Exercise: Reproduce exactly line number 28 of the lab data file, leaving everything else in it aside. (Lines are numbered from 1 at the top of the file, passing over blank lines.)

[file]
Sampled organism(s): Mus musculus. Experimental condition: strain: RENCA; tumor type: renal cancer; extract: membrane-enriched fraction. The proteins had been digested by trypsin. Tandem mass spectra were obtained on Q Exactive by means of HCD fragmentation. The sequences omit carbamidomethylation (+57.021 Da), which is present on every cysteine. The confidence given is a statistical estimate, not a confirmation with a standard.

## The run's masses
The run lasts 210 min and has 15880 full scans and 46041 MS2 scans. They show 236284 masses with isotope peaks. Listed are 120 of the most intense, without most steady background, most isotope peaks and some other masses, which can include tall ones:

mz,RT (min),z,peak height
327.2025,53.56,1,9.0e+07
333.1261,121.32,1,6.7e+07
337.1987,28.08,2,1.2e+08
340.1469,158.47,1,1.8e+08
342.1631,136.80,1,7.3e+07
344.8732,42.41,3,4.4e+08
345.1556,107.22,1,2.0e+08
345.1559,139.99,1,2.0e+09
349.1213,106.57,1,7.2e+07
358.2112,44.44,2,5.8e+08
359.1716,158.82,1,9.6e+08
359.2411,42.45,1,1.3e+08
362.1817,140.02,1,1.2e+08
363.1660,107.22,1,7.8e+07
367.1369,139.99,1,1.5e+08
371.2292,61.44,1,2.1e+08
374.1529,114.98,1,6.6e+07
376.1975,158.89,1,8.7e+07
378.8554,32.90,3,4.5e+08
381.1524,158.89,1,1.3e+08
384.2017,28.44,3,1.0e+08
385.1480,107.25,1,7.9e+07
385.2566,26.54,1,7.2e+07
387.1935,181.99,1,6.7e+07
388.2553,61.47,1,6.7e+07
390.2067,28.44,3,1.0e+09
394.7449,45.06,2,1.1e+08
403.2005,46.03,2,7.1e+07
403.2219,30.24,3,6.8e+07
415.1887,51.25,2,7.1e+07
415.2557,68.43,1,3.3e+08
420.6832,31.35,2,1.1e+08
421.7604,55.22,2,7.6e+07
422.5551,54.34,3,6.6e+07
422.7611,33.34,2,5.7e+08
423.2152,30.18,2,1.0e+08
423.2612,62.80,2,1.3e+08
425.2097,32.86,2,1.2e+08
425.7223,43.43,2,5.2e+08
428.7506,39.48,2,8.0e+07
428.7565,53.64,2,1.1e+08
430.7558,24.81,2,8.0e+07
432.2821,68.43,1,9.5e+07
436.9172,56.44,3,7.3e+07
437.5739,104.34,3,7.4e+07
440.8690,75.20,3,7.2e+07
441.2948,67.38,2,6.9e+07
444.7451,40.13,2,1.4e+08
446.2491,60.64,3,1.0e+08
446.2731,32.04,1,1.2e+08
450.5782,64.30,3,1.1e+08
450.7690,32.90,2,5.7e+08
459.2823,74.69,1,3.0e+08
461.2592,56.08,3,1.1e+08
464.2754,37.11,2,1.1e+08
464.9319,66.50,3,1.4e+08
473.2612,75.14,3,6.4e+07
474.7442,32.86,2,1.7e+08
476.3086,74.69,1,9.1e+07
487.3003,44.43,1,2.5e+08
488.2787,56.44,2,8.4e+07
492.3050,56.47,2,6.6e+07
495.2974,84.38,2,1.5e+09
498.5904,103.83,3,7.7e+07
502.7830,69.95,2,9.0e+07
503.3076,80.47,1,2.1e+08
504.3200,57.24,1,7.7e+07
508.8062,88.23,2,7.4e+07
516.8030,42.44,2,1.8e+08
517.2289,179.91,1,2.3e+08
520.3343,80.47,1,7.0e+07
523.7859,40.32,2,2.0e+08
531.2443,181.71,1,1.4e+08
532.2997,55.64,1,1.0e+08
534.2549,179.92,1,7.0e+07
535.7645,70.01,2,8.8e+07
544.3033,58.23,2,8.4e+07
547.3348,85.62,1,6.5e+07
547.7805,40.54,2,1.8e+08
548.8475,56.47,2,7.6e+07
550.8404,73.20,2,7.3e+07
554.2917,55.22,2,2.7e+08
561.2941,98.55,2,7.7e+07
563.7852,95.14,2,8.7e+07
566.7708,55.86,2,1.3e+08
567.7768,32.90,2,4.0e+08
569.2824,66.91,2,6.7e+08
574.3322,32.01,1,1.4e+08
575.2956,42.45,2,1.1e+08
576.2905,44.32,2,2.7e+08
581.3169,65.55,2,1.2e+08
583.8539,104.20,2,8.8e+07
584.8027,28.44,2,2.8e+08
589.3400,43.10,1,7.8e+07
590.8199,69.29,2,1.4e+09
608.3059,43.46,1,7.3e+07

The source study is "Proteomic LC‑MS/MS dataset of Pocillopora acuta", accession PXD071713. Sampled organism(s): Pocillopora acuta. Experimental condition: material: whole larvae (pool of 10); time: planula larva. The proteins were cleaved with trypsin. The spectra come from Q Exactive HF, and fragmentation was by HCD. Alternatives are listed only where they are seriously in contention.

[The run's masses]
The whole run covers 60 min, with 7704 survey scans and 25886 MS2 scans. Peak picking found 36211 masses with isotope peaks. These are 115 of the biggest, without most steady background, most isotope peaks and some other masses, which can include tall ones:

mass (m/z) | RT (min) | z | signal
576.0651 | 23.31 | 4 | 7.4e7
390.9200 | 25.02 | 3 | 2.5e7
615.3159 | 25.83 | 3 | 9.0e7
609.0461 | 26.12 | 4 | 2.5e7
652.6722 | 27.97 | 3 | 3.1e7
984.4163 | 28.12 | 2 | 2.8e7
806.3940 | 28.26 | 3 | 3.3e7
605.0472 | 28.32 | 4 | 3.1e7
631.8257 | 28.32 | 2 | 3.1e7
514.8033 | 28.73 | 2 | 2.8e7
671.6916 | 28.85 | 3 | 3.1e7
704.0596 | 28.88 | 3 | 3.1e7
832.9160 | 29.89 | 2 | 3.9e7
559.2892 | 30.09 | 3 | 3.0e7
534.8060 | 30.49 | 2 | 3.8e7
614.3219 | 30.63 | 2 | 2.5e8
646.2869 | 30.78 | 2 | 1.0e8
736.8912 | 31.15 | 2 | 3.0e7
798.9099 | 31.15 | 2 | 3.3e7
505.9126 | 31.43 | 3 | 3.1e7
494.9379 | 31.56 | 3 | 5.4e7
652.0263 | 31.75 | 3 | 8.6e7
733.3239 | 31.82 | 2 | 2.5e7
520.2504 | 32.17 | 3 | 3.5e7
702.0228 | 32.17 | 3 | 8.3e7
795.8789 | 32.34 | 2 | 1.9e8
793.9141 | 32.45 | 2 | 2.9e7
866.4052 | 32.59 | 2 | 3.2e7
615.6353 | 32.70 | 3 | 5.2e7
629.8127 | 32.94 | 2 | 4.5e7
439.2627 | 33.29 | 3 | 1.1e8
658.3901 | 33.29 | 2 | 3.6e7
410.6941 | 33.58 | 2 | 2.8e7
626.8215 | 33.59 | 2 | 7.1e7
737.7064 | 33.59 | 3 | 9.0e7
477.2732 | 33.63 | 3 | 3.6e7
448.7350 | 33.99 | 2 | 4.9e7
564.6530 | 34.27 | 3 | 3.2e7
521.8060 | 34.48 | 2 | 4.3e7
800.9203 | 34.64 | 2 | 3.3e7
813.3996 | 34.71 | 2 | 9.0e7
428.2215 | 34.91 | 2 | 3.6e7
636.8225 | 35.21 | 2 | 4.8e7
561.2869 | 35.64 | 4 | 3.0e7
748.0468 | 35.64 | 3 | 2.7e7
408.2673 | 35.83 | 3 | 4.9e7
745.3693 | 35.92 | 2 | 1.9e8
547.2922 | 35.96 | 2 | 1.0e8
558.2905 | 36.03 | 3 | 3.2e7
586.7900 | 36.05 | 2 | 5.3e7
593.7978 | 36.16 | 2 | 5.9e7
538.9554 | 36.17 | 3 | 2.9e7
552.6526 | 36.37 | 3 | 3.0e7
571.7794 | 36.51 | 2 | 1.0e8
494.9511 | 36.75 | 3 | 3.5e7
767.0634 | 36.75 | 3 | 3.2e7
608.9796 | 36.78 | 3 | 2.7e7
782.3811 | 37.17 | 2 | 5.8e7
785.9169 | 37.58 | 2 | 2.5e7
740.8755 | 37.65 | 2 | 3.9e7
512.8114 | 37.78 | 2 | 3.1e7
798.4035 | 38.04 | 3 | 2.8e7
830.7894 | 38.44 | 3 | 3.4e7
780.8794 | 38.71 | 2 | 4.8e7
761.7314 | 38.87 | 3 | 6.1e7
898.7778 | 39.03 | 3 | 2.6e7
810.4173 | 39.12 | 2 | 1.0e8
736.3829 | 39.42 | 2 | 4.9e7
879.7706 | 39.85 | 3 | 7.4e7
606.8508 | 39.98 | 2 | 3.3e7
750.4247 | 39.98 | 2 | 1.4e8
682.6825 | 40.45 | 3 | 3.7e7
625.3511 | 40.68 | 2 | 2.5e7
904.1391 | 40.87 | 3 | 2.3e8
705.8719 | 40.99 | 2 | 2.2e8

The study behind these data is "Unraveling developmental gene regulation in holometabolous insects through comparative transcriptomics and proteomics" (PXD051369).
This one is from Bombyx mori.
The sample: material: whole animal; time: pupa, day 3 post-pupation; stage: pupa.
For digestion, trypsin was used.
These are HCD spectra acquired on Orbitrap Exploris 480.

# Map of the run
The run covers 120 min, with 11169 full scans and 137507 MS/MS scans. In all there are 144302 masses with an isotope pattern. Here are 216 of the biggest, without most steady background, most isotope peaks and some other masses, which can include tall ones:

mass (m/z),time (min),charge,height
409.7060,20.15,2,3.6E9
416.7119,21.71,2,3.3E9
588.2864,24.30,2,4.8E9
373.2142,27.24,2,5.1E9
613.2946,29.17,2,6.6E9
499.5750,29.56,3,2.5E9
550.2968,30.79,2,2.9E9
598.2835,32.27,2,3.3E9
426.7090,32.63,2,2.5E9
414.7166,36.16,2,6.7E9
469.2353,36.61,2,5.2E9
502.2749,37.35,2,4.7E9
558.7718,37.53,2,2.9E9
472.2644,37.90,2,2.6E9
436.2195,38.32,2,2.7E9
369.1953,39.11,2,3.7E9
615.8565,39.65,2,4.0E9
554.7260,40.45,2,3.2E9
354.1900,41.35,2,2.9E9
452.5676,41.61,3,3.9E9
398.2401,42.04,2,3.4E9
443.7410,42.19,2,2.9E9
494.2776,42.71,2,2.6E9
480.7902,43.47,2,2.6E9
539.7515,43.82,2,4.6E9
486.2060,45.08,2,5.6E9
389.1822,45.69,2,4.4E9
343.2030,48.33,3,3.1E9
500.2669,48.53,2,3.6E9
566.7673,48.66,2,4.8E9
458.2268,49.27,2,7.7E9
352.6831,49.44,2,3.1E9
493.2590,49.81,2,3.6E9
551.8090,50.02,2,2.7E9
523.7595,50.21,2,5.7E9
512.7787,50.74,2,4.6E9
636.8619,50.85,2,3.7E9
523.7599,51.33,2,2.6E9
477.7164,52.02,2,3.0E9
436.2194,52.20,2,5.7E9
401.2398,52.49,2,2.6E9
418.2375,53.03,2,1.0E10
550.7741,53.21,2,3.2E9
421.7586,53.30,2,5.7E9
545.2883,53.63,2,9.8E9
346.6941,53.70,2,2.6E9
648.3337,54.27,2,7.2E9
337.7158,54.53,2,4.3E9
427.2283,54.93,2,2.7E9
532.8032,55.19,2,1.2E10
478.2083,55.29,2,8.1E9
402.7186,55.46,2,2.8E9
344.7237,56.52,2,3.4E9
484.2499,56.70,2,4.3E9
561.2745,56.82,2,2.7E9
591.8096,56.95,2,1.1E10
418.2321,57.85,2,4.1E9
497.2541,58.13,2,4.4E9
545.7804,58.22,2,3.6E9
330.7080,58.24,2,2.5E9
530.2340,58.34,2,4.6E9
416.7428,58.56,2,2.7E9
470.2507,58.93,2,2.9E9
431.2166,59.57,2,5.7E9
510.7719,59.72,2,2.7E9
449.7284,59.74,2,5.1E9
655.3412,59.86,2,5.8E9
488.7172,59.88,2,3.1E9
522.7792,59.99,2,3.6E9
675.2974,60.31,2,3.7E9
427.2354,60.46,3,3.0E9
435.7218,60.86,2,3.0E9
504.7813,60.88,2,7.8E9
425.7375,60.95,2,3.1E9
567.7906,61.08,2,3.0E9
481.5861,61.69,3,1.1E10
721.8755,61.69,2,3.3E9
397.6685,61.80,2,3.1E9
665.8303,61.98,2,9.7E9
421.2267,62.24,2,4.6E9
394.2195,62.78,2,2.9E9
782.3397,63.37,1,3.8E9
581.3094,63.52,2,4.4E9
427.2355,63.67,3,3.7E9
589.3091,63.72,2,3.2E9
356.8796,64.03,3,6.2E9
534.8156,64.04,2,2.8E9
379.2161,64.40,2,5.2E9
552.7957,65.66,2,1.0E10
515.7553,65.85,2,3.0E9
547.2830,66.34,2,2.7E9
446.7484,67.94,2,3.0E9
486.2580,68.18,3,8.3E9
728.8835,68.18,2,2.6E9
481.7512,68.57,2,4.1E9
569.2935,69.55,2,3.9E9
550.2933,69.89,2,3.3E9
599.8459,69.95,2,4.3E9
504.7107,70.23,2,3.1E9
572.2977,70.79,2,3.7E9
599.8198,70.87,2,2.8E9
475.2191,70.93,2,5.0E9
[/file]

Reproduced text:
387.1935,181.99,1,6.7e+07